The Happy Plant likely gets its name because it's a plant that's easy to care for and grows tall as it displays deep green leaves, making it the perfect center piece or background plant for your indoor garden. It survives, bounces back and flourishes in spite of its surroundings.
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About the Happy Plant
The biological name for the Happy Plant is Dracaena massangeana, and it's also known as the Corn Plant. This plant is native to South America and is shipped to various nurseries throughout America in the form of thick canes. The canes are put into containers of organic soil and peat moss where they root and then sprout out anywhere from two to several shoots known as tap heads from the top of the cane. Over time the heads grow taller, each bearing several stems of new deep green blade leaves that have yellow stripes down the center, and each being from 18 to 36 inches long. The appearance is like that of a corn plant and they can grow from 5 to 15 feet tall with a spread of 2 to 3 feet. They produce one or two long stems of fragrant white flowers in the spring.
These plants are adaptable and will grow in almost any kind of soil. However, they grow best in rich organic soil where they will constantly produce new shoots and fragrant flowers.
The Happy Plant grows best in diffused sunlight or partial shade and prefers to be away from the heat of the sun. Direct sunlight will burn the leaves and cause them to dry out. Unlike many other flowering plants, the Happy Plant will produce flowers without direct sun and in cooler room temperatures.
Happy Plants should be planted in a large pot with good drainage, and should be allowed to dry out before they are given water. Too much water will cause root rot and the plant will die. You can spray the leaves with a warm water mist if the room is too dry. The best water is filtered water because there are no added minerals or fluoride in it which is harmful to these plants.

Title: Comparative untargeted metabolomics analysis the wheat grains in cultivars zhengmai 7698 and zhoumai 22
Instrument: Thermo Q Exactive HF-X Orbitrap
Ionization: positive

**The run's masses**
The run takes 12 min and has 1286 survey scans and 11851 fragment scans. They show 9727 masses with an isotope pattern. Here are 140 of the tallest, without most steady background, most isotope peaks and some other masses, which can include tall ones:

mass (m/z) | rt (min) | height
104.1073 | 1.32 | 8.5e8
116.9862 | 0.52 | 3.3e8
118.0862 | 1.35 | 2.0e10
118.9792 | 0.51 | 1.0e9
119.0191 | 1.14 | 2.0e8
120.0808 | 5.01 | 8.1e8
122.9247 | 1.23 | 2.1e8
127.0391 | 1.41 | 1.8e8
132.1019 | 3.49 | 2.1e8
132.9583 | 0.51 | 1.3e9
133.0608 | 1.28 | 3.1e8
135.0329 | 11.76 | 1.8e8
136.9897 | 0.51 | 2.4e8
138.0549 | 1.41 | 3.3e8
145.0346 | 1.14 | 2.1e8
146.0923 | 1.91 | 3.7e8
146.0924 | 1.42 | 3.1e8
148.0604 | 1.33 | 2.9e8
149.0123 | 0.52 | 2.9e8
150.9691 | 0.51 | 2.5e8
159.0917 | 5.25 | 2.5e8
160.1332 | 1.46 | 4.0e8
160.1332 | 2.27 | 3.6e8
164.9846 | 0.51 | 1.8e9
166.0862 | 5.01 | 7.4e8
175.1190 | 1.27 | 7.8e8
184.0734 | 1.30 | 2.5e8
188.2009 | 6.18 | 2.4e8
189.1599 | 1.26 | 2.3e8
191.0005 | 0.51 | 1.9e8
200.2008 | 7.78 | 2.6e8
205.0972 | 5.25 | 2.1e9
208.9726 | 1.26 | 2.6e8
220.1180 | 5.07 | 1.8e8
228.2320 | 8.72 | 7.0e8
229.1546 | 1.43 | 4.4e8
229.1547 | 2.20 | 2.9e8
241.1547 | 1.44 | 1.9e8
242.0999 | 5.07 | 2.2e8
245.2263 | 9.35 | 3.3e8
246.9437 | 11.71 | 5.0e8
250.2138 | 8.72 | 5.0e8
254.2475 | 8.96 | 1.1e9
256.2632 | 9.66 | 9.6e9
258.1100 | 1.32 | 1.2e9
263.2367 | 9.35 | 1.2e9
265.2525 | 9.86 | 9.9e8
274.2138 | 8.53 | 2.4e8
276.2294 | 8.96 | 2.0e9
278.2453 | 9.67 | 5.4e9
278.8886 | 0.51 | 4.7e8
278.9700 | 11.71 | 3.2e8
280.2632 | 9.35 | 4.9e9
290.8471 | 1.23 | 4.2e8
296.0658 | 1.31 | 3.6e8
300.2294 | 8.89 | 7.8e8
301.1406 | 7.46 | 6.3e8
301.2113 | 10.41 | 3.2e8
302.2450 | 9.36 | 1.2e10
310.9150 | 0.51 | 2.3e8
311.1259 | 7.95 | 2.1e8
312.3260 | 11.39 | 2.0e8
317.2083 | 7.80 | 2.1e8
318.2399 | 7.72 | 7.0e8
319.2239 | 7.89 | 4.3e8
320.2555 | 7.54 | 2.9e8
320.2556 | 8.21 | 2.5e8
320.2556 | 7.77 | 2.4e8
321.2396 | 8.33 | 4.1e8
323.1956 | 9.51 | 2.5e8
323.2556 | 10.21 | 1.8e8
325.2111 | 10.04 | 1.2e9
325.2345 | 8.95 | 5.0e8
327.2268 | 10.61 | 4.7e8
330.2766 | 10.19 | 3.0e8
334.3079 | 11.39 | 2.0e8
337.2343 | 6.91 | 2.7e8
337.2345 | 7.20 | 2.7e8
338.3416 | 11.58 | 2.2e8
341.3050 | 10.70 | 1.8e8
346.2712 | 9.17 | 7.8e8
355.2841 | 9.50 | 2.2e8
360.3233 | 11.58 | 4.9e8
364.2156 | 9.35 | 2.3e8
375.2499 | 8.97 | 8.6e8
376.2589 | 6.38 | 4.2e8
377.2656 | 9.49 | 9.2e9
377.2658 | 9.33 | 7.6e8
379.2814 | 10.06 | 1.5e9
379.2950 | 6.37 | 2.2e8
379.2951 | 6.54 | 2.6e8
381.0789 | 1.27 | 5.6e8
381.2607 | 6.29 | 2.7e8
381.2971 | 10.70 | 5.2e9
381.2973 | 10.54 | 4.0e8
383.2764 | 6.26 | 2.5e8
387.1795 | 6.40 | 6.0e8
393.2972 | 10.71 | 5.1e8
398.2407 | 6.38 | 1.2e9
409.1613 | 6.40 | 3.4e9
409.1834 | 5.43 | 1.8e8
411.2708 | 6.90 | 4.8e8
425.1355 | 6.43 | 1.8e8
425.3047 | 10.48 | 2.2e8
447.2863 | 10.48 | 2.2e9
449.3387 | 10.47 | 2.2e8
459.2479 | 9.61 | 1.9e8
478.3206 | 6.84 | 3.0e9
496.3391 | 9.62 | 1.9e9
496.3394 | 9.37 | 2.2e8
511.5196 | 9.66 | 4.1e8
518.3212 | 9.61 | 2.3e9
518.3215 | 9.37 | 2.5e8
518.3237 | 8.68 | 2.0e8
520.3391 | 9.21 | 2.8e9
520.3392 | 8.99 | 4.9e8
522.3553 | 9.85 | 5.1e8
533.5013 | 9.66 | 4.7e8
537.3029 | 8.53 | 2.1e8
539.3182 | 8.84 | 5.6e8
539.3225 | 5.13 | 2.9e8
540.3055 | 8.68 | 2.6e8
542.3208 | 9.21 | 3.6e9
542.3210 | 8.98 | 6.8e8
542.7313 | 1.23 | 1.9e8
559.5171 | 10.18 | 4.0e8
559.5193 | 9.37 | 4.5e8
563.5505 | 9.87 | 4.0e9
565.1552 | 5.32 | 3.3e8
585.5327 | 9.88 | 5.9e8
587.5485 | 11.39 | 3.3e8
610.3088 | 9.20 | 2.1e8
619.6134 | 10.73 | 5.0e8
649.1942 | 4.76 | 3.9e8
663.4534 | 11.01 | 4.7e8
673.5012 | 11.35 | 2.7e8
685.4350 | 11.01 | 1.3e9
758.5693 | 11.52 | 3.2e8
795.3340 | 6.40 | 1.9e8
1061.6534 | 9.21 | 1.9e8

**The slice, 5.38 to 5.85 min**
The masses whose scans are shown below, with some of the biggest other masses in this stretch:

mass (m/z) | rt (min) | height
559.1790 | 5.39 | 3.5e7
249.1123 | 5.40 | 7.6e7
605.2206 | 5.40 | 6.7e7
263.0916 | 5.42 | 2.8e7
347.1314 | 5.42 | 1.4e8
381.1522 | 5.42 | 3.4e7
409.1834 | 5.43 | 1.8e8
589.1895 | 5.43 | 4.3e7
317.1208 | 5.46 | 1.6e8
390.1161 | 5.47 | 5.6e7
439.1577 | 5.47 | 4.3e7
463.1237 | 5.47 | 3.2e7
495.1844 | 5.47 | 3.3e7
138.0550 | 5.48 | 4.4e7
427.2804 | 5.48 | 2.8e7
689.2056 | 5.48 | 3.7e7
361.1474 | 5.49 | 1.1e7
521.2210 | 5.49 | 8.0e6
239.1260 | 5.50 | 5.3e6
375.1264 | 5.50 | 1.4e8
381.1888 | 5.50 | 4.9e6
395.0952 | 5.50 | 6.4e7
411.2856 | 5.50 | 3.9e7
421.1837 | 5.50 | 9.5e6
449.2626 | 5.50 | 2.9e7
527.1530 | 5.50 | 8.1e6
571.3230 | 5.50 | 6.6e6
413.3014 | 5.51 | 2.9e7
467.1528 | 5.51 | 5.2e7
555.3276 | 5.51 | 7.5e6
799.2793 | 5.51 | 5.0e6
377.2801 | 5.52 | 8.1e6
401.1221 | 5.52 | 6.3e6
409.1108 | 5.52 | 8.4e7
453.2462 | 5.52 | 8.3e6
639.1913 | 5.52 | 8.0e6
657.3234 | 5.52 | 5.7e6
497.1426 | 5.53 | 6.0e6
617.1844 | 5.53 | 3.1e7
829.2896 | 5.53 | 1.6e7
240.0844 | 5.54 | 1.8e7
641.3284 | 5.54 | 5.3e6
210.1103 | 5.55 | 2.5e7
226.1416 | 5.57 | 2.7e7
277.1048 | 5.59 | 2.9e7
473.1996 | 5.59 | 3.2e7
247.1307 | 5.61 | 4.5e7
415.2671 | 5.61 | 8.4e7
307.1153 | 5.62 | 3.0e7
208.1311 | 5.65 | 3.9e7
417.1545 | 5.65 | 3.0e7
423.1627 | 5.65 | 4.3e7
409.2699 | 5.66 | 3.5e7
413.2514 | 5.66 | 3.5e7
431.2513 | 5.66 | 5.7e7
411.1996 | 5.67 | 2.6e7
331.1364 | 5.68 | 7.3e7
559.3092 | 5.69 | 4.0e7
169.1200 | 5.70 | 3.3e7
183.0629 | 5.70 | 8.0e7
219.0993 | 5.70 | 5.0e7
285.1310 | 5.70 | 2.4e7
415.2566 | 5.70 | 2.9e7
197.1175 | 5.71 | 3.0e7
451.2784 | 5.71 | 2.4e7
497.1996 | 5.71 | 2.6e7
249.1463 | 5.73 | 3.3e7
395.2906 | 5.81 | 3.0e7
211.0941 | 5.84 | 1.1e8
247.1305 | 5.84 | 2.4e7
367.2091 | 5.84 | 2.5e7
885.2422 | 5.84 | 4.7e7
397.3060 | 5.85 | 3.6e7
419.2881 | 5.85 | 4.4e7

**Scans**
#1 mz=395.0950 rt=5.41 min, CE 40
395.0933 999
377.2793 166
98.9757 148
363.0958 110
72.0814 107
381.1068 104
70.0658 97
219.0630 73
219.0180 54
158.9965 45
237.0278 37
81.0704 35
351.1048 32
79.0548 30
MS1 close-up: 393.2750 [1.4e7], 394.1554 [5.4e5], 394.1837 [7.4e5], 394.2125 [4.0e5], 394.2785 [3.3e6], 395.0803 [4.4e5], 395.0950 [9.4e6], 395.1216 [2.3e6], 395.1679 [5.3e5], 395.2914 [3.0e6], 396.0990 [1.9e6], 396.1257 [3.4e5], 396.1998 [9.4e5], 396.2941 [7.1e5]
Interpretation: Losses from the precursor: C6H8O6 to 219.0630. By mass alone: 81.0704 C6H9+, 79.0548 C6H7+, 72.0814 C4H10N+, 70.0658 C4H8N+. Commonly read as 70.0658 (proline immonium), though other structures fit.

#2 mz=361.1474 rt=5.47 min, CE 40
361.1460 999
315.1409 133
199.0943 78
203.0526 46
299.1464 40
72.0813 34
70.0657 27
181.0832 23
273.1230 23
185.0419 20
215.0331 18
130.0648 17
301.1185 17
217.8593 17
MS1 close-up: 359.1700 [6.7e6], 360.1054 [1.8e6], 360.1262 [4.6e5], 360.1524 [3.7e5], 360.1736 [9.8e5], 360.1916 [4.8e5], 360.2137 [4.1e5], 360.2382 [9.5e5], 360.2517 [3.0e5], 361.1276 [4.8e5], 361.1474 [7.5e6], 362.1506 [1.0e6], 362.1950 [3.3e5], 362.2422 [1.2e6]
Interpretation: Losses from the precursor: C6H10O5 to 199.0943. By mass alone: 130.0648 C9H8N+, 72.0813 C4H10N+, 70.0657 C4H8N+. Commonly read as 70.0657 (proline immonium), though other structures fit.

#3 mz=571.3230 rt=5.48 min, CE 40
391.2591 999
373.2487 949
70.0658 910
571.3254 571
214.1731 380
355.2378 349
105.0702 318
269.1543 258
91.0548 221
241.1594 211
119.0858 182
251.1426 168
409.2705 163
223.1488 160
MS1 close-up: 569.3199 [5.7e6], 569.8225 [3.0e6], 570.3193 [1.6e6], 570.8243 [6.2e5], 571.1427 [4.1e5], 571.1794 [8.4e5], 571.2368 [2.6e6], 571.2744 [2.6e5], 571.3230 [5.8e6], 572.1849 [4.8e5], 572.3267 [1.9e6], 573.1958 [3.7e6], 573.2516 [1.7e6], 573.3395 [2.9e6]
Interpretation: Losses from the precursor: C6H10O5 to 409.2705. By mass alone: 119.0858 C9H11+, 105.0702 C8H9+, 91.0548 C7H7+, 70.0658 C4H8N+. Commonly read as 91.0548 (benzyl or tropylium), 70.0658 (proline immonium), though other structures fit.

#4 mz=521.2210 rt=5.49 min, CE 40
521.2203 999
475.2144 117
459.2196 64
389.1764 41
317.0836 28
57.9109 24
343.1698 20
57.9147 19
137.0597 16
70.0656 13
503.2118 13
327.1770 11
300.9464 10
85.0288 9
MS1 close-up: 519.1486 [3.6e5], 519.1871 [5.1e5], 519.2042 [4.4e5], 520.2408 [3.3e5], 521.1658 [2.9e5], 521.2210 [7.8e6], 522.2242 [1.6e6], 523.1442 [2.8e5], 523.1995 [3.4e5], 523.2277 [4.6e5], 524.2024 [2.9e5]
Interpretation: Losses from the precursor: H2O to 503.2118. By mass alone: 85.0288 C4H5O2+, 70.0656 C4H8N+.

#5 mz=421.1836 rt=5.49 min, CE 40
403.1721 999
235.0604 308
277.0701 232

They can be pruned any time of the year, and pruning is always done at the point where the tap heads grow out of the cane. When the plant is getting too tall or too thick, you can take a sharp tool and cut off the unwanted shoot at that point. Within weeks, another new tap head will begin to grow in its place.
The unwanted shoots can be replanted into small pots of a mixture of rich organic soil and peat moss that has been thoroughly soaked. Trim back the excess leaves at the base of the shoot, keeping a stem of about 12 to 15 inches and two or three leaves at the top, and then stick it into the soil. You can put several shoots into one pot for a bushy plant or keep them separate. Keep the new plant out of the sun until it roots as the sun will dry up the plant and without roots the new shoot will not be able to drink and it will die. When you see new sprouts on the stem, you'll know that it has rooted and then you can move it into a brighter location if you prefer.
Use a water soluble fertilizer and feed the plants every few weeks according to the instructions on the fertilizer package. Use fertilizers that are very low in phosphate which will be indicated by the middle number of the three main ingredient numbers on the label.
Ronnie Dauber is a Canadian author with six books published to date, and has been a professional writer online since 2007. She holds three college diplomas in children's and adult literature and one college diploma in business administration and common law.